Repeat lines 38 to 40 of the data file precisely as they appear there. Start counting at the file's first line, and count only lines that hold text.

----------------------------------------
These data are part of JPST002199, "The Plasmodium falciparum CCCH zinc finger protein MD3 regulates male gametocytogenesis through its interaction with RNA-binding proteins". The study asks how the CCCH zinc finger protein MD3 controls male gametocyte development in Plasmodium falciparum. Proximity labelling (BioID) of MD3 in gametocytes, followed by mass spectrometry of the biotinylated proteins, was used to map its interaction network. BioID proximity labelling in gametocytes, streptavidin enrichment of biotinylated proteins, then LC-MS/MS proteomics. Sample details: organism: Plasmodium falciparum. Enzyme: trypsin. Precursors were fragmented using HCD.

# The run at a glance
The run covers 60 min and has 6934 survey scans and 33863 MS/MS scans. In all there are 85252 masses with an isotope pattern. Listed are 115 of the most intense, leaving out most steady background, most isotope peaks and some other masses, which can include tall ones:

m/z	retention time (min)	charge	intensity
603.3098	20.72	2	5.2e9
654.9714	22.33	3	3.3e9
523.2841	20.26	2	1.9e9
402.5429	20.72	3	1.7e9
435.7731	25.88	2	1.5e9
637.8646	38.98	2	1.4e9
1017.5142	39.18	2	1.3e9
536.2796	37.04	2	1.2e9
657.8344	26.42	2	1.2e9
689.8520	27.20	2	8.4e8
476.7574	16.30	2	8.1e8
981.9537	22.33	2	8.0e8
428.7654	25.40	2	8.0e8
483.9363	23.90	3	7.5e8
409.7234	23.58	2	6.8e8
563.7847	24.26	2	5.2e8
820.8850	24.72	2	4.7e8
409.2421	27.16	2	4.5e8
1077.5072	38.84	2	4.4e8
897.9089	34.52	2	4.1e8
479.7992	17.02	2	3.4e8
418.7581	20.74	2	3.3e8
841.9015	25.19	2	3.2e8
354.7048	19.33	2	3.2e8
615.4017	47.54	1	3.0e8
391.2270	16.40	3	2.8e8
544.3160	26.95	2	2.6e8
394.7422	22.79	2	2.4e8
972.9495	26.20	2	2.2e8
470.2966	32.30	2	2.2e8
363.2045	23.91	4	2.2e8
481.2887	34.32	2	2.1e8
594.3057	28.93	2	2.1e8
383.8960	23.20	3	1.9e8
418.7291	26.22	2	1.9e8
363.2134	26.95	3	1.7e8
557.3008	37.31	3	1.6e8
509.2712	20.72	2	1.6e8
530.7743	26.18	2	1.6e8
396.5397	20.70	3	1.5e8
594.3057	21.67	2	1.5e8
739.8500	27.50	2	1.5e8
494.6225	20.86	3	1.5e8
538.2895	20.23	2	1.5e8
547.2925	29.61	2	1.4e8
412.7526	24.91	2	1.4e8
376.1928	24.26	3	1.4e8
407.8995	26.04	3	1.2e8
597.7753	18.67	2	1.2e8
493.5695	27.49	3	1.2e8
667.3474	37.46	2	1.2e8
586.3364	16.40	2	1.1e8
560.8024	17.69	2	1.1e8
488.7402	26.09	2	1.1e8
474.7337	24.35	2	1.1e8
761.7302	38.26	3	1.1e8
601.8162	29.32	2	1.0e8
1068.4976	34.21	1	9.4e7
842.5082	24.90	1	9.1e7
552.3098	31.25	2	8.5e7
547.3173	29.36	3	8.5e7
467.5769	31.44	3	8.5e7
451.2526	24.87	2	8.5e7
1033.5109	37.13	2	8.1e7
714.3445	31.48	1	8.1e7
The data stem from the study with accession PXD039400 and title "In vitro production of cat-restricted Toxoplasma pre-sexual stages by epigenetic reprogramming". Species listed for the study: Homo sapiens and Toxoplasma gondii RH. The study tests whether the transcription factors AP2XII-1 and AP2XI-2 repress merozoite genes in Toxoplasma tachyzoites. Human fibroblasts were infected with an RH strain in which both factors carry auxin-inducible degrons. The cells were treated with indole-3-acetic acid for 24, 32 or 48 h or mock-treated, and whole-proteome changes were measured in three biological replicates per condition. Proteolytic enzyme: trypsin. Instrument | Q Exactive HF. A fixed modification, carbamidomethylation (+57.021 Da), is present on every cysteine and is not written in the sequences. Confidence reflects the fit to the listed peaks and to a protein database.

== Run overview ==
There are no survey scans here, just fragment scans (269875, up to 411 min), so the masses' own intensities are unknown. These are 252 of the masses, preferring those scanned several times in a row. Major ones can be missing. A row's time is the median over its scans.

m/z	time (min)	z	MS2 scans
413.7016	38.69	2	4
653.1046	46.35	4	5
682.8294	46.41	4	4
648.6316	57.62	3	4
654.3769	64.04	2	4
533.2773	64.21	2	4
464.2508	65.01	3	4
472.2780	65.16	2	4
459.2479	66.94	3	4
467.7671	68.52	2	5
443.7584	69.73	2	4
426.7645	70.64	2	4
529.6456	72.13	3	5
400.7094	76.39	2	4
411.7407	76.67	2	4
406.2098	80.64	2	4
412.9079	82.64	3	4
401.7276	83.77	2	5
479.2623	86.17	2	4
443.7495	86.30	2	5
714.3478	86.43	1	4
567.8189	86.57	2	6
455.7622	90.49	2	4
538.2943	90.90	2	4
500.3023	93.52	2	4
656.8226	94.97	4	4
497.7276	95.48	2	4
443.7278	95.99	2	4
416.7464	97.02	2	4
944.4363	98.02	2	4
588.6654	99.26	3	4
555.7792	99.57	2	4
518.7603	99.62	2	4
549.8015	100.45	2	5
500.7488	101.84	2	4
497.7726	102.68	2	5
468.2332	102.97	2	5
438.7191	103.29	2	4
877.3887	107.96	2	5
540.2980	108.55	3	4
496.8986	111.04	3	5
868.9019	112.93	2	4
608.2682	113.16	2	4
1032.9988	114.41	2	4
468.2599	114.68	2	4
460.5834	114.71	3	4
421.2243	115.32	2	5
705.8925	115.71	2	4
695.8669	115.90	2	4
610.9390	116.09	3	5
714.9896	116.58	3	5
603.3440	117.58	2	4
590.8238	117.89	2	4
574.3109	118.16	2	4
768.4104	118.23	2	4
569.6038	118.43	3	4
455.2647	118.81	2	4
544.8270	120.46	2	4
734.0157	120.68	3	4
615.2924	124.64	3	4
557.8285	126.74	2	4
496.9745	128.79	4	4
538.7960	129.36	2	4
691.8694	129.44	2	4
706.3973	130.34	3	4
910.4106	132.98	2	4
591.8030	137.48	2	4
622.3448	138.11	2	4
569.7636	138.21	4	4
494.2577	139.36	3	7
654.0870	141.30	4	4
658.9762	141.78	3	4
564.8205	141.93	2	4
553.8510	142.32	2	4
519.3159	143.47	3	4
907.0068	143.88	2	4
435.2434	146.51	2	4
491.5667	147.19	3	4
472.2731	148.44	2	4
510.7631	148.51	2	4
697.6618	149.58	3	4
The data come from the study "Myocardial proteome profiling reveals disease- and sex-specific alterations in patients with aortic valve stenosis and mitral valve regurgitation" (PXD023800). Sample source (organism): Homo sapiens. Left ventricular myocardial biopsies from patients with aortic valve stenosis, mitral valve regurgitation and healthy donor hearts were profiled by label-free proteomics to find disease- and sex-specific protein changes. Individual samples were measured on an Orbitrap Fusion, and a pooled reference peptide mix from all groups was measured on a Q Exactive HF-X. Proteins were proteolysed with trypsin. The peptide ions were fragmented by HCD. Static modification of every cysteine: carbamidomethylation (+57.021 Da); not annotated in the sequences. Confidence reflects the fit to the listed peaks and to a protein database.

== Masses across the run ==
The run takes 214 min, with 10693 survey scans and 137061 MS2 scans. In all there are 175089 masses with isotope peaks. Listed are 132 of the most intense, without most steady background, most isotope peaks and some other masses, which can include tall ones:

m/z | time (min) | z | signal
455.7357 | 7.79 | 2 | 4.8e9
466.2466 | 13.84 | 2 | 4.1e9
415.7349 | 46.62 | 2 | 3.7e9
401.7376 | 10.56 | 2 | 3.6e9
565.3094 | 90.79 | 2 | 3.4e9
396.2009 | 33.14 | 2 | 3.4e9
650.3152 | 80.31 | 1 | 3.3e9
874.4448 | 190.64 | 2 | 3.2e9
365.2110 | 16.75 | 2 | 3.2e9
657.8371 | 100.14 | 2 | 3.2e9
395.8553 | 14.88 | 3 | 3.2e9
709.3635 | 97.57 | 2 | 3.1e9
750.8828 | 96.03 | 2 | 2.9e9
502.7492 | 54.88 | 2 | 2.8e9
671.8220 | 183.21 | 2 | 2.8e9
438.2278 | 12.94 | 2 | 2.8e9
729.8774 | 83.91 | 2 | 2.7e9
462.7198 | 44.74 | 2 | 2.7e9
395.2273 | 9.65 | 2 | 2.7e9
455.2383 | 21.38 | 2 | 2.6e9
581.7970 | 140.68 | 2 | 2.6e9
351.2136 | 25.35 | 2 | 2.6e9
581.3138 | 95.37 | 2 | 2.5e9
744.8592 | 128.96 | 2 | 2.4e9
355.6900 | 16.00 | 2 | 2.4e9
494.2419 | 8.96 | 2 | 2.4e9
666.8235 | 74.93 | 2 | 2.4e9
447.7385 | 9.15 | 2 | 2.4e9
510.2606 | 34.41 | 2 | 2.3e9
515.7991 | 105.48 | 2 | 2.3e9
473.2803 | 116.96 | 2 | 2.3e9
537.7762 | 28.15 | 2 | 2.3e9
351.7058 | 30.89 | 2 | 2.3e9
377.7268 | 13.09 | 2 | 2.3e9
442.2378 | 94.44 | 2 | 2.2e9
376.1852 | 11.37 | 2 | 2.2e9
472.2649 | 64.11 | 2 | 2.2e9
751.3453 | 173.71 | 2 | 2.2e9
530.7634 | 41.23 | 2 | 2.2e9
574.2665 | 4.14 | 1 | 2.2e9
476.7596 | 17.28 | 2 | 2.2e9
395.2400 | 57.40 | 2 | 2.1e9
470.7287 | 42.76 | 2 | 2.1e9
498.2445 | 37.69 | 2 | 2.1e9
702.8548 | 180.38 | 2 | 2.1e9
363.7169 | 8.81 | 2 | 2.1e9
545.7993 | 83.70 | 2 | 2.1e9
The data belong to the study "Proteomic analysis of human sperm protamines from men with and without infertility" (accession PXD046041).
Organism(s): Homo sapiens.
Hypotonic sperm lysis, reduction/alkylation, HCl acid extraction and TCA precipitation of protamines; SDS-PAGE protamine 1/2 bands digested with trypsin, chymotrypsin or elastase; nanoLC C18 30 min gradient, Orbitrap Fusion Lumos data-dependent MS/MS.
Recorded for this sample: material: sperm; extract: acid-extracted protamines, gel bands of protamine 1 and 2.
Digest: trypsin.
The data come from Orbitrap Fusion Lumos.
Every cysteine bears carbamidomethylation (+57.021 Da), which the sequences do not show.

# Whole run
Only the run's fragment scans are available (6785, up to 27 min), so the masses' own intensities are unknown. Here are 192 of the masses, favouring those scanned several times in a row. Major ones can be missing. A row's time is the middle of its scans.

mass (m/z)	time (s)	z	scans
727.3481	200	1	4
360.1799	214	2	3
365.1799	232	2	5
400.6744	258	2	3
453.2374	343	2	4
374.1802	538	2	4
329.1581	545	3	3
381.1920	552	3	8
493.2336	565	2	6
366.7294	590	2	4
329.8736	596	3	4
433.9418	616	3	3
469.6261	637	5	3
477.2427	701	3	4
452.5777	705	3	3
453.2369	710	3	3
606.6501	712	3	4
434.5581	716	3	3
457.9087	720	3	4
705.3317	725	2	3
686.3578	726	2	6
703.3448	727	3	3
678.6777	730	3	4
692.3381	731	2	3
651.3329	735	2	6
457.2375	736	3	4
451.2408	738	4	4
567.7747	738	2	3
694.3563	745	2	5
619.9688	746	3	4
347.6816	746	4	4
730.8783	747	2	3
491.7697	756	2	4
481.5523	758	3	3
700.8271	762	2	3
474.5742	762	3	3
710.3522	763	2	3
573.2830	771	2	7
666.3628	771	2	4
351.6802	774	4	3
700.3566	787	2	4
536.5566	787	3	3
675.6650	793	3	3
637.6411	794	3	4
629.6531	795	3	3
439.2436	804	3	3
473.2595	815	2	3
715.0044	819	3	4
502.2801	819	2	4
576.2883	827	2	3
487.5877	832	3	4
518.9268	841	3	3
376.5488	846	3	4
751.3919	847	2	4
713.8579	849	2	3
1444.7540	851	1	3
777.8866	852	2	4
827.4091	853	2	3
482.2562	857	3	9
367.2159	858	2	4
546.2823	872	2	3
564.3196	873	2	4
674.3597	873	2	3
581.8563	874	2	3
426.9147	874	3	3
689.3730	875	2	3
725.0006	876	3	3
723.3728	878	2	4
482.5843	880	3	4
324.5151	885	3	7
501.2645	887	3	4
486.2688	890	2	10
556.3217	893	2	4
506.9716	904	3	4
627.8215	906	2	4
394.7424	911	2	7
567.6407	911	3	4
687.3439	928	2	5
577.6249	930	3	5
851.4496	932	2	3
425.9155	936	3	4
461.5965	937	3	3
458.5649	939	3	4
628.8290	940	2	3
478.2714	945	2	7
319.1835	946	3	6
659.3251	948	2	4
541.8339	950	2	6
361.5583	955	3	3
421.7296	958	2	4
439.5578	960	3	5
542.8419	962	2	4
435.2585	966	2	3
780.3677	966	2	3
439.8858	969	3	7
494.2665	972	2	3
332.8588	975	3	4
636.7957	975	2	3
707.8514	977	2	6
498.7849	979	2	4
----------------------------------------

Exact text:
383.8960	23.20	3	1.9e8
418.7291	26.22	2	1.9e8
363.2134	26.95	3	1.7e8